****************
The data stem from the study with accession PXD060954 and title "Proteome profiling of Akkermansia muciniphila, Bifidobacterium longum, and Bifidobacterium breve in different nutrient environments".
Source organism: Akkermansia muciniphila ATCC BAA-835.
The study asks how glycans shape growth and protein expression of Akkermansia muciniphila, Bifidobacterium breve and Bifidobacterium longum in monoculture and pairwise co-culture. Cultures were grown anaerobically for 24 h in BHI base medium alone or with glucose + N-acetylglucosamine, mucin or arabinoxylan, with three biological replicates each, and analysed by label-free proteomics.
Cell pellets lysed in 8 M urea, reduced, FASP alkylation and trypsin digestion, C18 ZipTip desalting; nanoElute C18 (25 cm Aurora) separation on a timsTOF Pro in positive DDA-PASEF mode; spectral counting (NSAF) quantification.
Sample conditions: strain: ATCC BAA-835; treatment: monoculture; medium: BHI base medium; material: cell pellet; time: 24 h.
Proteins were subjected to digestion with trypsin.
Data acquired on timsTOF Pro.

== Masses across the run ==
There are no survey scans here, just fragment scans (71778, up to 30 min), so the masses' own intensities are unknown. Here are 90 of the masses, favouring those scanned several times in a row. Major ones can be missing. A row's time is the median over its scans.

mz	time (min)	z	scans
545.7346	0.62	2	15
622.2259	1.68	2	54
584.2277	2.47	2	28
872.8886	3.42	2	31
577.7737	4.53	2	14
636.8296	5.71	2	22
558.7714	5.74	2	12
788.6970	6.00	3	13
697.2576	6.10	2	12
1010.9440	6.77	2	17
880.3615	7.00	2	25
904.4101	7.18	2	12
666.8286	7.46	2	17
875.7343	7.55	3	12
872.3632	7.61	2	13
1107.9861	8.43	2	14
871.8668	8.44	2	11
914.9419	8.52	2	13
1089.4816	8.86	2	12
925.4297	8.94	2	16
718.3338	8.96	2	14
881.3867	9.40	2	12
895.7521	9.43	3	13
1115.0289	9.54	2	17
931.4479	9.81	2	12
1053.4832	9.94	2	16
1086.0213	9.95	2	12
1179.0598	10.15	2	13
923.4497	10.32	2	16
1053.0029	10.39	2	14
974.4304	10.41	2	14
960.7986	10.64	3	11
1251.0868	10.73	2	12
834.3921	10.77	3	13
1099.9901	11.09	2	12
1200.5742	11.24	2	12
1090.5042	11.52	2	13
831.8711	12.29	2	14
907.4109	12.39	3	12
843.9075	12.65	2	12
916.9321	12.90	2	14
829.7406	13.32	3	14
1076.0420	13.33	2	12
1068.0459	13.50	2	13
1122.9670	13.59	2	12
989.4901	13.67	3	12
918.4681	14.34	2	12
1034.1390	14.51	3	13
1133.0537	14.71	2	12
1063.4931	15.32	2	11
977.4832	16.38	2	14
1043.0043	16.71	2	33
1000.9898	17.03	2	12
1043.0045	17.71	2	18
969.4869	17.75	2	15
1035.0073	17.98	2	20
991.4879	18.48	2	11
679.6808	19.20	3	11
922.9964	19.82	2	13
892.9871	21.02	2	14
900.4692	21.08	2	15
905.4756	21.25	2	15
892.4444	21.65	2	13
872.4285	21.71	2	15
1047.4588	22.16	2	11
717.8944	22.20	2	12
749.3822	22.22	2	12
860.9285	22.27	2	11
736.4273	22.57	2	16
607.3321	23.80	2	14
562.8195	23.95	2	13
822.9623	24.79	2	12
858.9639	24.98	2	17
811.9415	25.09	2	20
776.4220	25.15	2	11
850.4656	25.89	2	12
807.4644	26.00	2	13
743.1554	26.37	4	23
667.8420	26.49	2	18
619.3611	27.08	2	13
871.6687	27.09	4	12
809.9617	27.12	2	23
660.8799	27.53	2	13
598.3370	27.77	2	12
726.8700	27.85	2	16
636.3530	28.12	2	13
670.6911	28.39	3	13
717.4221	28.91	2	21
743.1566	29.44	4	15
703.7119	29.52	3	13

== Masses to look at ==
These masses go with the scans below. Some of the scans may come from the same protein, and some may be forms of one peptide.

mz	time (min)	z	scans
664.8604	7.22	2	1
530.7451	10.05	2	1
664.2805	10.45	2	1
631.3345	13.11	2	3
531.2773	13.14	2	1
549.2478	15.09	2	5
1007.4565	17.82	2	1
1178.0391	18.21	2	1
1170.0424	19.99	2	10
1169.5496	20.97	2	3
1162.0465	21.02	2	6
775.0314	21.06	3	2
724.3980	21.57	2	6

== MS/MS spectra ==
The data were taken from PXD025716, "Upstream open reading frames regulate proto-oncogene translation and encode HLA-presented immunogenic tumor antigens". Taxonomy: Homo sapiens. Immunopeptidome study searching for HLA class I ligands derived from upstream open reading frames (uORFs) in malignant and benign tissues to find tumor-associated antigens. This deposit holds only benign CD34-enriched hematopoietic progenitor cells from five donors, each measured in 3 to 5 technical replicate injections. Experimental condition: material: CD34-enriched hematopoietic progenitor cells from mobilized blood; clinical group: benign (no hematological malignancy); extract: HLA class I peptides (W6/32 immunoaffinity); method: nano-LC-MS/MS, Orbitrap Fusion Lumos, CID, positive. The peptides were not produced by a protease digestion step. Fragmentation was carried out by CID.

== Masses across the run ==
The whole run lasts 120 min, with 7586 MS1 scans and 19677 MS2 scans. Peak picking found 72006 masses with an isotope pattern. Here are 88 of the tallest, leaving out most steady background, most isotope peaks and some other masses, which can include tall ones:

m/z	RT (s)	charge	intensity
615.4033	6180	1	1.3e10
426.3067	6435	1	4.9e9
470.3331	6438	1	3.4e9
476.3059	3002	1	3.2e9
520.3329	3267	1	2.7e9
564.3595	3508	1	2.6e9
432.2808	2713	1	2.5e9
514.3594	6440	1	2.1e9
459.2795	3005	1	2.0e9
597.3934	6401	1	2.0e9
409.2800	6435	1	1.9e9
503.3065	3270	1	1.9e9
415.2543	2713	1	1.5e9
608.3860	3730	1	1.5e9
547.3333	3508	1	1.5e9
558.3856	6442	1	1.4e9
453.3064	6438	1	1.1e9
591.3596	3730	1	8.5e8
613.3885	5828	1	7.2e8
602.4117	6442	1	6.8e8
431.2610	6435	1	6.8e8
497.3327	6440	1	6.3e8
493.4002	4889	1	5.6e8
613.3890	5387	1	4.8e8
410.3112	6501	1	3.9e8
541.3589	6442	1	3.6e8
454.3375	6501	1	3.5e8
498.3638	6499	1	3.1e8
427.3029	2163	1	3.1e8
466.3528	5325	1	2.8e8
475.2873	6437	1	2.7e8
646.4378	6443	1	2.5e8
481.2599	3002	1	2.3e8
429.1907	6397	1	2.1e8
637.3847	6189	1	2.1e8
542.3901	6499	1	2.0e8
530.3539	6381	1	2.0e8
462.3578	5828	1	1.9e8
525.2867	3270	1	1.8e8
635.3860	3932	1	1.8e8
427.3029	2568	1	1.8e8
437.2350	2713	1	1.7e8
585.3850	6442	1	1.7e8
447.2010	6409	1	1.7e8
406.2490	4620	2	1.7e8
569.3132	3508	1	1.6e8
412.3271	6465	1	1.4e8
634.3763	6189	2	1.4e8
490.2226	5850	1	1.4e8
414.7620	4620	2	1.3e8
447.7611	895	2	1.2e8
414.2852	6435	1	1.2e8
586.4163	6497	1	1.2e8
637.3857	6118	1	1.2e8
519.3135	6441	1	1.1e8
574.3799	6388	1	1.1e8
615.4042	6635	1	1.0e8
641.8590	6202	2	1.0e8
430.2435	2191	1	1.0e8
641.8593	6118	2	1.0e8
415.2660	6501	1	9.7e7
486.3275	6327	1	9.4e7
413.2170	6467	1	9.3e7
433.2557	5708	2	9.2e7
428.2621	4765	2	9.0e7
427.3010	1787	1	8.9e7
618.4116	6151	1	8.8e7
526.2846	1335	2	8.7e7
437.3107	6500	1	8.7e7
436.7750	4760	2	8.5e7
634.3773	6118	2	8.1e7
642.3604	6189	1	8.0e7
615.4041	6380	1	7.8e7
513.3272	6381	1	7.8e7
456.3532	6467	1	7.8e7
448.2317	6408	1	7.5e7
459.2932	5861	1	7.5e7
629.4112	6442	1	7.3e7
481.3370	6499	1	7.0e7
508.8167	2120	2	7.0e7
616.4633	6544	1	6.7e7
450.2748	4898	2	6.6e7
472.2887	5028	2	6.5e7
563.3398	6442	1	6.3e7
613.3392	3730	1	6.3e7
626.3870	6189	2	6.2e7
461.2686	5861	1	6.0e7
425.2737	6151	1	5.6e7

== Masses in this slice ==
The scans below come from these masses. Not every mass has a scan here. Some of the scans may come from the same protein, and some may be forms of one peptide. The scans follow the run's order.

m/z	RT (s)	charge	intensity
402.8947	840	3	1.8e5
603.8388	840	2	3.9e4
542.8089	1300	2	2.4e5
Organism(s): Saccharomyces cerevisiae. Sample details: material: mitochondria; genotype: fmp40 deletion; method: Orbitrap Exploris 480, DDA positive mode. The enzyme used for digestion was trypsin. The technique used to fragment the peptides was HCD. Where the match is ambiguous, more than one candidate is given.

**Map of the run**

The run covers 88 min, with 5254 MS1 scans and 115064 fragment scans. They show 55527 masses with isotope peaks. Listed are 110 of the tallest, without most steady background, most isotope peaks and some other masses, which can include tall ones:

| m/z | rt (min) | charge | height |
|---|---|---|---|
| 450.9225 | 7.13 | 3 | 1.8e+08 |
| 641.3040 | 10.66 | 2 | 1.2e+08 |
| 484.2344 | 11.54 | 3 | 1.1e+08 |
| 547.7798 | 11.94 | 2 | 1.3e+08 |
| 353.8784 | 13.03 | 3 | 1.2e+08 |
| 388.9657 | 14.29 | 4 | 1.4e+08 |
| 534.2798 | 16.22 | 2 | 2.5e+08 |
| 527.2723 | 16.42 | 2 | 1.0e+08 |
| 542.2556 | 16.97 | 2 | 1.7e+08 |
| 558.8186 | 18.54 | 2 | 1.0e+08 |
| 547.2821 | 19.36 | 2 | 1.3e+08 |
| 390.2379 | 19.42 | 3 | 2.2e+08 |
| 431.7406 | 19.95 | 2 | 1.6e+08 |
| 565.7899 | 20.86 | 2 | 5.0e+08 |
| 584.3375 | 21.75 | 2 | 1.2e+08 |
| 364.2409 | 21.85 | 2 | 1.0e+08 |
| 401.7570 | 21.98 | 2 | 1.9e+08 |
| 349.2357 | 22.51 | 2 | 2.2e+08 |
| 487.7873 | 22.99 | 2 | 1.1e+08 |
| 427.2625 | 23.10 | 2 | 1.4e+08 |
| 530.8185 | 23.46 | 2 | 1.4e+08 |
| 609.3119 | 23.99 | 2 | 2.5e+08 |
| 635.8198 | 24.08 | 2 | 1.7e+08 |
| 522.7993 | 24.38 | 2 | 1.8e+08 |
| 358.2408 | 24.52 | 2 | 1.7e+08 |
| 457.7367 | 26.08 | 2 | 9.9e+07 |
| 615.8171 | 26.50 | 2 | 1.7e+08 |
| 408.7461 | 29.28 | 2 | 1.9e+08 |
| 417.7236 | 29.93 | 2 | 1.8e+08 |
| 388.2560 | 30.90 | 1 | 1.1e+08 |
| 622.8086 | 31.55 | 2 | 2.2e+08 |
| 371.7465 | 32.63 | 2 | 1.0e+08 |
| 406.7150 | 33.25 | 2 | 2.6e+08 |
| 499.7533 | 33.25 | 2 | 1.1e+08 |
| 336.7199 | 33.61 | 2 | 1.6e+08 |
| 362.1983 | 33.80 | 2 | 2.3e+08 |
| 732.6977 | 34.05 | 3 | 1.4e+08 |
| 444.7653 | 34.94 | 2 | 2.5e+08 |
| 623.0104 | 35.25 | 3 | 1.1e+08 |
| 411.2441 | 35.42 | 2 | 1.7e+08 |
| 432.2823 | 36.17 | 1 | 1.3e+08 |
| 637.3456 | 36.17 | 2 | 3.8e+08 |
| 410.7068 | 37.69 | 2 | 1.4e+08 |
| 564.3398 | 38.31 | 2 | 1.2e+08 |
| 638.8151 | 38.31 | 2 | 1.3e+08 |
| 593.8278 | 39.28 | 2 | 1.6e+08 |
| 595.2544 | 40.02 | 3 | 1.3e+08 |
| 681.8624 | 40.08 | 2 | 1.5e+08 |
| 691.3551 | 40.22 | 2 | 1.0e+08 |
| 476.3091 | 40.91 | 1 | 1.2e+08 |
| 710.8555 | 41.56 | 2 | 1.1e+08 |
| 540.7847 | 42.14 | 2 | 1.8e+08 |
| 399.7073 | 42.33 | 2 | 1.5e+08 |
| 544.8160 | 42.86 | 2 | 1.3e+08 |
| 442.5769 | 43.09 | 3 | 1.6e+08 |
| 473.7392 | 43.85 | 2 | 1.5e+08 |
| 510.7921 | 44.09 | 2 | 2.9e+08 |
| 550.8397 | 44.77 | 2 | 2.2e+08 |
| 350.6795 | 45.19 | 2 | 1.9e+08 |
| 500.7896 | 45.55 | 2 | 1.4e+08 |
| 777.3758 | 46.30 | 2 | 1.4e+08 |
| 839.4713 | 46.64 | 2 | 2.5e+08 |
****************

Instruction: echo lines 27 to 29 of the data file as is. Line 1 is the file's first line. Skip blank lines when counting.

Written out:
871.8668	8.44	2	11
914.9419	8.52	2	13
1089.4816	8.86	2	12